Sowing Seeds of New Life!
Like a living, breathing entity, the Maria College Bereavement Program continues to grow and develop. Unprecedented changes in all spheres of human endeavor have heightened awareness of physical, symbolic and disenfranchised loss. Feedback from a vastly diverse student body continues to be superlative; the operative word is “transformational,” in terms of both personal and professional life enhancement. Requests for information are coming from across the country, the most recent having been from a colonel in the United States Army in Afghanistan!
In the spirit of the foundress of the Sisters of Mercy, who was sensitive and responsive to the signs of the times, we are in the process of having specially trained instructors adapt to escalating requests by designing meaningful, creative and academically challenging online courses. Two of the four required courses, Children and Death and Death, Dying and Bereavement are already online, and the support group course consists of two- thirds online information and one-third face-to-face experiential training.
Distance learning variations of our spirituality courses are also being explored. One option is that of having students come to Maria for four to six days, to meet face-to-face with instructors, receive orientation, and participate in lectures and experiential exercises. Subsequently, independent study will ensue with the aid of one or more textbooks and an accompanying workbook. The experience will culminate in a final exam and submission of a portfolio of assignments. Like our face-to-face courses, the newly created options will include academic input, experiential exercises and opportunities for self-reflection, integrating both the cognitive and creative centers of the brain.
In addition, the Maria College faculty committee has approved our request to add three relevant courses to our elective alternatives: Family Dynamics and Bereavement, Cinematic Grief and Cultural Diversity and Bereavement. Existing offerings may also be expanded to include contemporary issues, including the Traumatic Grief course, which will address issues of grief and loss experienced by veterans and their families.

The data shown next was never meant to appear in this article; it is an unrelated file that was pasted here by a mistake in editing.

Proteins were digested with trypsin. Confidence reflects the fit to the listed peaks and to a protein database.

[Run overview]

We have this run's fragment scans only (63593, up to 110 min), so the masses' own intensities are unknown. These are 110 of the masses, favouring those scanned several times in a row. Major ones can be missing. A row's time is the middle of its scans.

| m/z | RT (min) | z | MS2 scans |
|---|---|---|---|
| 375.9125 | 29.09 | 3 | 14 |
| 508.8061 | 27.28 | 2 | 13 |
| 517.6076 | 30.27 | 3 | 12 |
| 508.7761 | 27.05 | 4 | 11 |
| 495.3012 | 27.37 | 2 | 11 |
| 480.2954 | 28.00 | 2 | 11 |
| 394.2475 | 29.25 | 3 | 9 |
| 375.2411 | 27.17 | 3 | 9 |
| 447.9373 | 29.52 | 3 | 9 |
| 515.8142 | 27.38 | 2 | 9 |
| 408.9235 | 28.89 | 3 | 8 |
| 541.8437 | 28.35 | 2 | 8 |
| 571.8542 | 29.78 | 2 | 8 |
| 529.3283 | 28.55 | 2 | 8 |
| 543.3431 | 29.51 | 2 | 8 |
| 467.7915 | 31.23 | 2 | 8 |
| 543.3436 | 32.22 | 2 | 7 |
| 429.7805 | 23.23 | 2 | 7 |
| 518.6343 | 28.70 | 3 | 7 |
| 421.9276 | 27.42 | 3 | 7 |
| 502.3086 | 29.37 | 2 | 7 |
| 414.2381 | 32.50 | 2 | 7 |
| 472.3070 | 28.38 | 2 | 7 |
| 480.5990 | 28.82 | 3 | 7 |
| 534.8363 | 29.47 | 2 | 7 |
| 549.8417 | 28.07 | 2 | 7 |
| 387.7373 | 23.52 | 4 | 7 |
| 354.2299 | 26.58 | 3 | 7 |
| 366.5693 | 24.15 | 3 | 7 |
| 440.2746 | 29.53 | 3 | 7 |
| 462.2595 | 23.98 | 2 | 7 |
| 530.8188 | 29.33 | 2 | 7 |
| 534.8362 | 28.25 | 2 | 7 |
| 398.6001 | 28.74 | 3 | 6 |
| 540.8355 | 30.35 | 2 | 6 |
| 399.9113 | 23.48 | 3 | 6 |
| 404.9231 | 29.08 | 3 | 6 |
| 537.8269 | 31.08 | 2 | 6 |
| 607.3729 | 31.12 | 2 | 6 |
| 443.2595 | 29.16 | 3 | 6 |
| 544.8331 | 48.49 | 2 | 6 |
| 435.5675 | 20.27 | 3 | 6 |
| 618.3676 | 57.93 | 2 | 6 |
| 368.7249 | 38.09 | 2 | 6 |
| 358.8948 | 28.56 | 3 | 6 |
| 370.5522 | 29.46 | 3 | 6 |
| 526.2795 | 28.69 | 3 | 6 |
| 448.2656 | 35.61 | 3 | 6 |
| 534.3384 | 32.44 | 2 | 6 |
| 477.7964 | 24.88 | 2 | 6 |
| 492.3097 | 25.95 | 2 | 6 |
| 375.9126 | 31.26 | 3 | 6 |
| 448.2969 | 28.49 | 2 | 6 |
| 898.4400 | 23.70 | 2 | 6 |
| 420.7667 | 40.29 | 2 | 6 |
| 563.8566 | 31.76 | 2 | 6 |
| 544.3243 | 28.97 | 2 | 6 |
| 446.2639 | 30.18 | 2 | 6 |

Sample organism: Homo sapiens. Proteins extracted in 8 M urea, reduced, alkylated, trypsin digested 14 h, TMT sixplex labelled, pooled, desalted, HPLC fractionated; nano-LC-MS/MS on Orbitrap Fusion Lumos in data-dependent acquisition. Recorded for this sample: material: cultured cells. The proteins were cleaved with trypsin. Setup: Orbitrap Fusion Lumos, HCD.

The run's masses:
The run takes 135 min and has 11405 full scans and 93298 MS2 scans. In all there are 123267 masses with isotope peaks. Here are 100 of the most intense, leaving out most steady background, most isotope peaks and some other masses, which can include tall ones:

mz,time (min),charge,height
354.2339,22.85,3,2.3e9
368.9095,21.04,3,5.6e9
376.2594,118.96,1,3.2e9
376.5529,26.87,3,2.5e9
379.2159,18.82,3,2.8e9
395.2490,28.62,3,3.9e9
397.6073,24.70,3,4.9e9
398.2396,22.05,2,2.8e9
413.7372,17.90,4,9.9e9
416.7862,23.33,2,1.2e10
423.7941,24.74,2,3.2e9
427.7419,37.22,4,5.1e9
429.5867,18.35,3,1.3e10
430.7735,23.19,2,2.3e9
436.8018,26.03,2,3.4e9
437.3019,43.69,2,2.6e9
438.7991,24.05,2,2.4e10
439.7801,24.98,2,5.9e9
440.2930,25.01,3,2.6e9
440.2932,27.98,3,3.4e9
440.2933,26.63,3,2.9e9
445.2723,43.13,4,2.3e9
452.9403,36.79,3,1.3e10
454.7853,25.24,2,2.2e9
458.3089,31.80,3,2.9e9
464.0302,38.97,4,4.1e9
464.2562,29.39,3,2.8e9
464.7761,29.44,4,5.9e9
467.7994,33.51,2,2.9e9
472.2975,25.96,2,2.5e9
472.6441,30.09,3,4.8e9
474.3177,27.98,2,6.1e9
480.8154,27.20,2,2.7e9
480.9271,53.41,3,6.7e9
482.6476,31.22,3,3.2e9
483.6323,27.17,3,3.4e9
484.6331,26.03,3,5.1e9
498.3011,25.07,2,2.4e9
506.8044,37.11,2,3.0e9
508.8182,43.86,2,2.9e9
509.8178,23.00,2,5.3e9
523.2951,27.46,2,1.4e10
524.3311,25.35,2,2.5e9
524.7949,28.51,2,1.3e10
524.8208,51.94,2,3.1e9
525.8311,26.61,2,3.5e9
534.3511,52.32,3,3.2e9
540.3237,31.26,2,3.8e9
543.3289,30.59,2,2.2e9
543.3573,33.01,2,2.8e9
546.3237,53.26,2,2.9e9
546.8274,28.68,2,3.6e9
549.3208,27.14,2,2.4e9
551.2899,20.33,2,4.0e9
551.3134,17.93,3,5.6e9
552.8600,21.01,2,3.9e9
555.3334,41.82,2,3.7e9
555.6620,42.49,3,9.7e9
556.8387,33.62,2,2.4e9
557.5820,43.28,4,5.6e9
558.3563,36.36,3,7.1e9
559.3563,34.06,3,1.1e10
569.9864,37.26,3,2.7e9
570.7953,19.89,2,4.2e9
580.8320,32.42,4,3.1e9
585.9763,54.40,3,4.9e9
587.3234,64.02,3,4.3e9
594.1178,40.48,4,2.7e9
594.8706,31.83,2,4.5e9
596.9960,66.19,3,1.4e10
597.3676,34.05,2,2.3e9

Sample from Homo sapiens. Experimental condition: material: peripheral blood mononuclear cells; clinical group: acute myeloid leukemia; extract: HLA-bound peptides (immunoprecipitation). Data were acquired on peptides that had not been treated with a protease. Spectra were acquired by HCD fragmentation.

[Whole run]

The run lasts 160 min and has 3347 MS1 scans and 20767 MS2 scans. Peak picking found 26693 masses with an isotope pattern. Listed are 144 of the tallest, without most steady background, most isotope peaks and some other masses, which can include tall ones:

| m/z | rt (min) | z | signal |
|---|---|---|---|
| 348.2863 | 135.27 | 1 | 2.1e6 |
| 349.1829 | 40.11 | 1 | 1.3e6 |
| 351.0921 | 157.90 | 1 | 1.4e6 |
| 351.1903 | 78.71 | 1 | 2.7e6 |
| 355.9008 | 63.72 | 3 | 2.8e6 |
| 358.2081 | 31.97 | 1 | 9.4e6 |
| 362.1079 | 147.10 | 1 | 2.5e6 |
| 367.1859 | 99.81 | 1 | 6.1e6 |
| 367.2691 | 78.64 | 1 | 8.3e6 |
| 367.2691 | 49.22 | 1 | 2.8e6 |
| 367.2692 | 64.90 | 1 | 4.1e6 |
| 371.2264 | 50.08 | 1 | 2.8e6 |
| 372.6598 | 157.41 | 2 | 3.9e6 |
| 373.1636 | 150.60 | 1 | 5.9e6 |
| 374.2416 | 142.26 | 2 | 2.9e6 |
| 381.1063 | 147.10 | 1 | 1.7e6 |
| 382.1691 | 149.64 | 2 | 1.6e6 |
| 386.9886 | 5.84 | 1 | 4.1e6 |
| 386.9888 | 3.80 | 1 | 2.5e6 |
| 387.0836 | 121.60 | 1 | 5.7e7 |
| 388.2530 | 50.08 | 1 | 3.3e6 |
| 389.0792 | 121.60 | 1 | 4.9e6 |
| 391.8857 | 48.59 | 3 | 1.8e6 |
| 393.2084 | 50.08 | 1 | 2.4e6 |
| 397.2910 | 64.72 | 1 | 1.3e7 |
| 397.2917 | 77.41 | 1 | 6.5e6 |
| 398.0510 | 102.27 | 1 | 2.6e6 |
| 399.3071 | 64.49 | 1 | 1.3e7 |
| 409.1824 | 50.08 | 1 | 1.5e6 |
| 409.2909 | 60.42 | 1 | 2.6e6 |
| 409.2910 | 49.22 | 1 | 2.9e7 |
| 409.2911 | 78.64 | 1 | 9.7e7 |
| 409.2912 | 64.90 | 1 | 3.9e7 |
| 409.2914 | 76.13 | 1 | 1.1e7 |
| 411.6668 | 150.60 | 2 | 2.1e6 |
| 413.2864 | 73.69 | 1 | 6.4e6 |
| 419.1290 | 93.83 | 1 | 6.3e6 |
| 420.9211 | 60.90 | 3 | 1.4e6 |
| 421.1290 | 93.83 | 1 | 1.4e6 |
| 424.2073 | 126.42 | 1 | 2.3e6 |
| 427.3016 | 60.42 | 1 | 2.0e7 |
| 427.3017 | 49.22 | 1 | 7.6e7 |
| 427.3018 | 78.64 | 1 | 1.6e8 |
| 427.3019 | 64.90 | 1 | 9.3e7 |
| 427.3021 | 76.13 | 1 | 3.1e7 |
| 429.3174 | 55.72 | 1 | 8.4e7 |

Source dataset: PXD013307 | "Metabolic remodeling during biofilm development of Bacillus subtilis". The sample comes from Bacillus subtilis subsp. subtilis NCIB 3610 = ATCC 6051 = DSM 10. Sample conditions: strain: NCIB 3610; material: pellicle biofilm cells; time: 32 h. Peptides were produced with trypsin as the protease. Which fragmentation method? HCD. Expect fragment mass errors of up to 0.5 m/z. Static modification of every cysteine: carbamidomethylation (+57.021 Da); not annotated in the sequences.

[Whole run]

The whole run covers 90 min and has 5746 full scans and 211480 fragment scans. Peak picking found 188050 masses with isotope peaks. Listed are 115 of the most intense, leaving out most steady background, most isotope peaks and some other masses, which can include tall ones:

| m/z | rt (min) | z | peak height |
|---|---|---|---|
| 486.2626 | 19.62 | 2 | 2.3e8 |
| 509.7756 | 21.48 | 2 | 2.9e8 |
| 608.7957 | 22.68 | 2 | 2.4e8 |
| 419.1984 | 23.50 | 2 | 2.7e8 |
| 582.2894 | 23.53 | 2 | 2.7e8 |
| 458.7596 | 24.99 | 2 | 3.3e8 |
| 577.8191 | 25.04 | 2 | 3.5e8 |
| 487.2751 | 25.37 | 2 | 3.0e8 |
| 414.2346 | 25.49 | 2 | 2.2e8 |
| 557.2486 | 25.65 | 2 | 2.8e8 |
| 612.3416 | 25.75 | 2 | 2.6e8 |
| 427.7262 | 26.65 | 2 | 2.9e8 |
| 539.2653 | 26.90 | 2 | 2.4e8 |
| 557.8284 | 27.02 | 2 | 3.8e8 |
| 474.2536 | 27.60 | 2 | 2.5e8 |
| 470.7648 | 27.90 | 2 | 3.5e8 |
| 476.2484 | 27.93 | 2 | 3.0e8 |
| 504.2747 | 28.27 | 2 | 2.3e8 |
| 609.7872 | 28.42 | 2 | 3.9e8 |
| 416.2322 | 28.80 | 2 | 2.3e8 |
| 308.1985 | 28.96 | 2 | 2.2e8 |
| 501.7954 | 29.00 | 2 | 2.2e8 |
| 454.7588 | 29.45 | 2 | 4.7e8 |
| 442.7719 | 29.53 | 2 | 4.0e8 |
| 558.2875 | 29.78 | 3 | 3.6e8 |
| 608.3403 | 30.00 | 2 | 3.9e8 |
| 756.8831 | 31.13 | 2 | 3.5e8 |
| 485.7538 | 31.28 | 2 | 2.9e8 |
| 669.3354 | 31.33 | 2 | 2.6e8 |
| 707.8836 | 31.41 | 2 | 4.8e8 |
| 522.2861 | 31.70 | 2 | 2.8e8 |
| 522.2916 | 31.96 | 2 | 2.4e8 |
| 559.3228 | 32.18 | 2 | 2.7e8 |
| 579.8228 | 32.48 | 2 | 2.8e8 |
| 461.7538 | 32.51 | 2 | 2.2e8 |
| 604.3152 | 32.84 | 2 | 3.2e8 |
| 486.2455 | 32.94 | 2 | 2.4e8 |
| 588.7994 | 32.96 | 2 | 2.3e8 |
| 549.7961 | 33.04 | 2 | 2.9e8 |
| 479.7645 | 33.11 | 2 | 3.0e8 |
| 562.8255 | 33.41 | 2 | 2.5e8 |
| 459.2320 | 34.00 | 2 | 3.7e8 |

As the program grows, we constantly seek input to enable us to improve. Our program was recently reviewed by Moya Dittmeier, affiliated with the Mercy Higher Education Consortium, an association of 20 Mercy-sponsored colleges and universities across the country. Dittmeier had high praise for the uniqueness of our program, including its depth and breadth, as well as its congruence with gospel values and the Mission of Mercy. In the light of our emphasis on spirituality, the provision of opportunities for students to heal their own losses through courses such as Soul-Searching, and the ministerial outreach of both students and faculty in arenas beyond the Maria College campus, she indicated a heightened awareness of the multifaceted nature of our program. Dittmeier concluded, “You deserve national recognition!”
Another way that our program has embraced change is that bereavement students may earn credit toward their certification through a form of independent study called “service learning.” Aware of the need to integrate academic education and clinical experience, Maria offers credit for service learning in settings such as hospices, at Wave Riders and Camp Erin, which are experiences for grieving children, and at the Joan Nicole Prince Hospice House in Schenectady. Four Maria bereavement students have had the opportunity to take a unit of clinical pastoral education at Albany Medical Center Hospital, where they have practiced their bereavement skills under the supervision of Harlan Rattmeier, Director of Spiritual Care.
For more information on any facet of Maria’s Bereavement Studies Program, contact Sister Jean Roche, RSM, at email@example.com or 518.438.3111, ext. 233.
Posted in Health & Wellness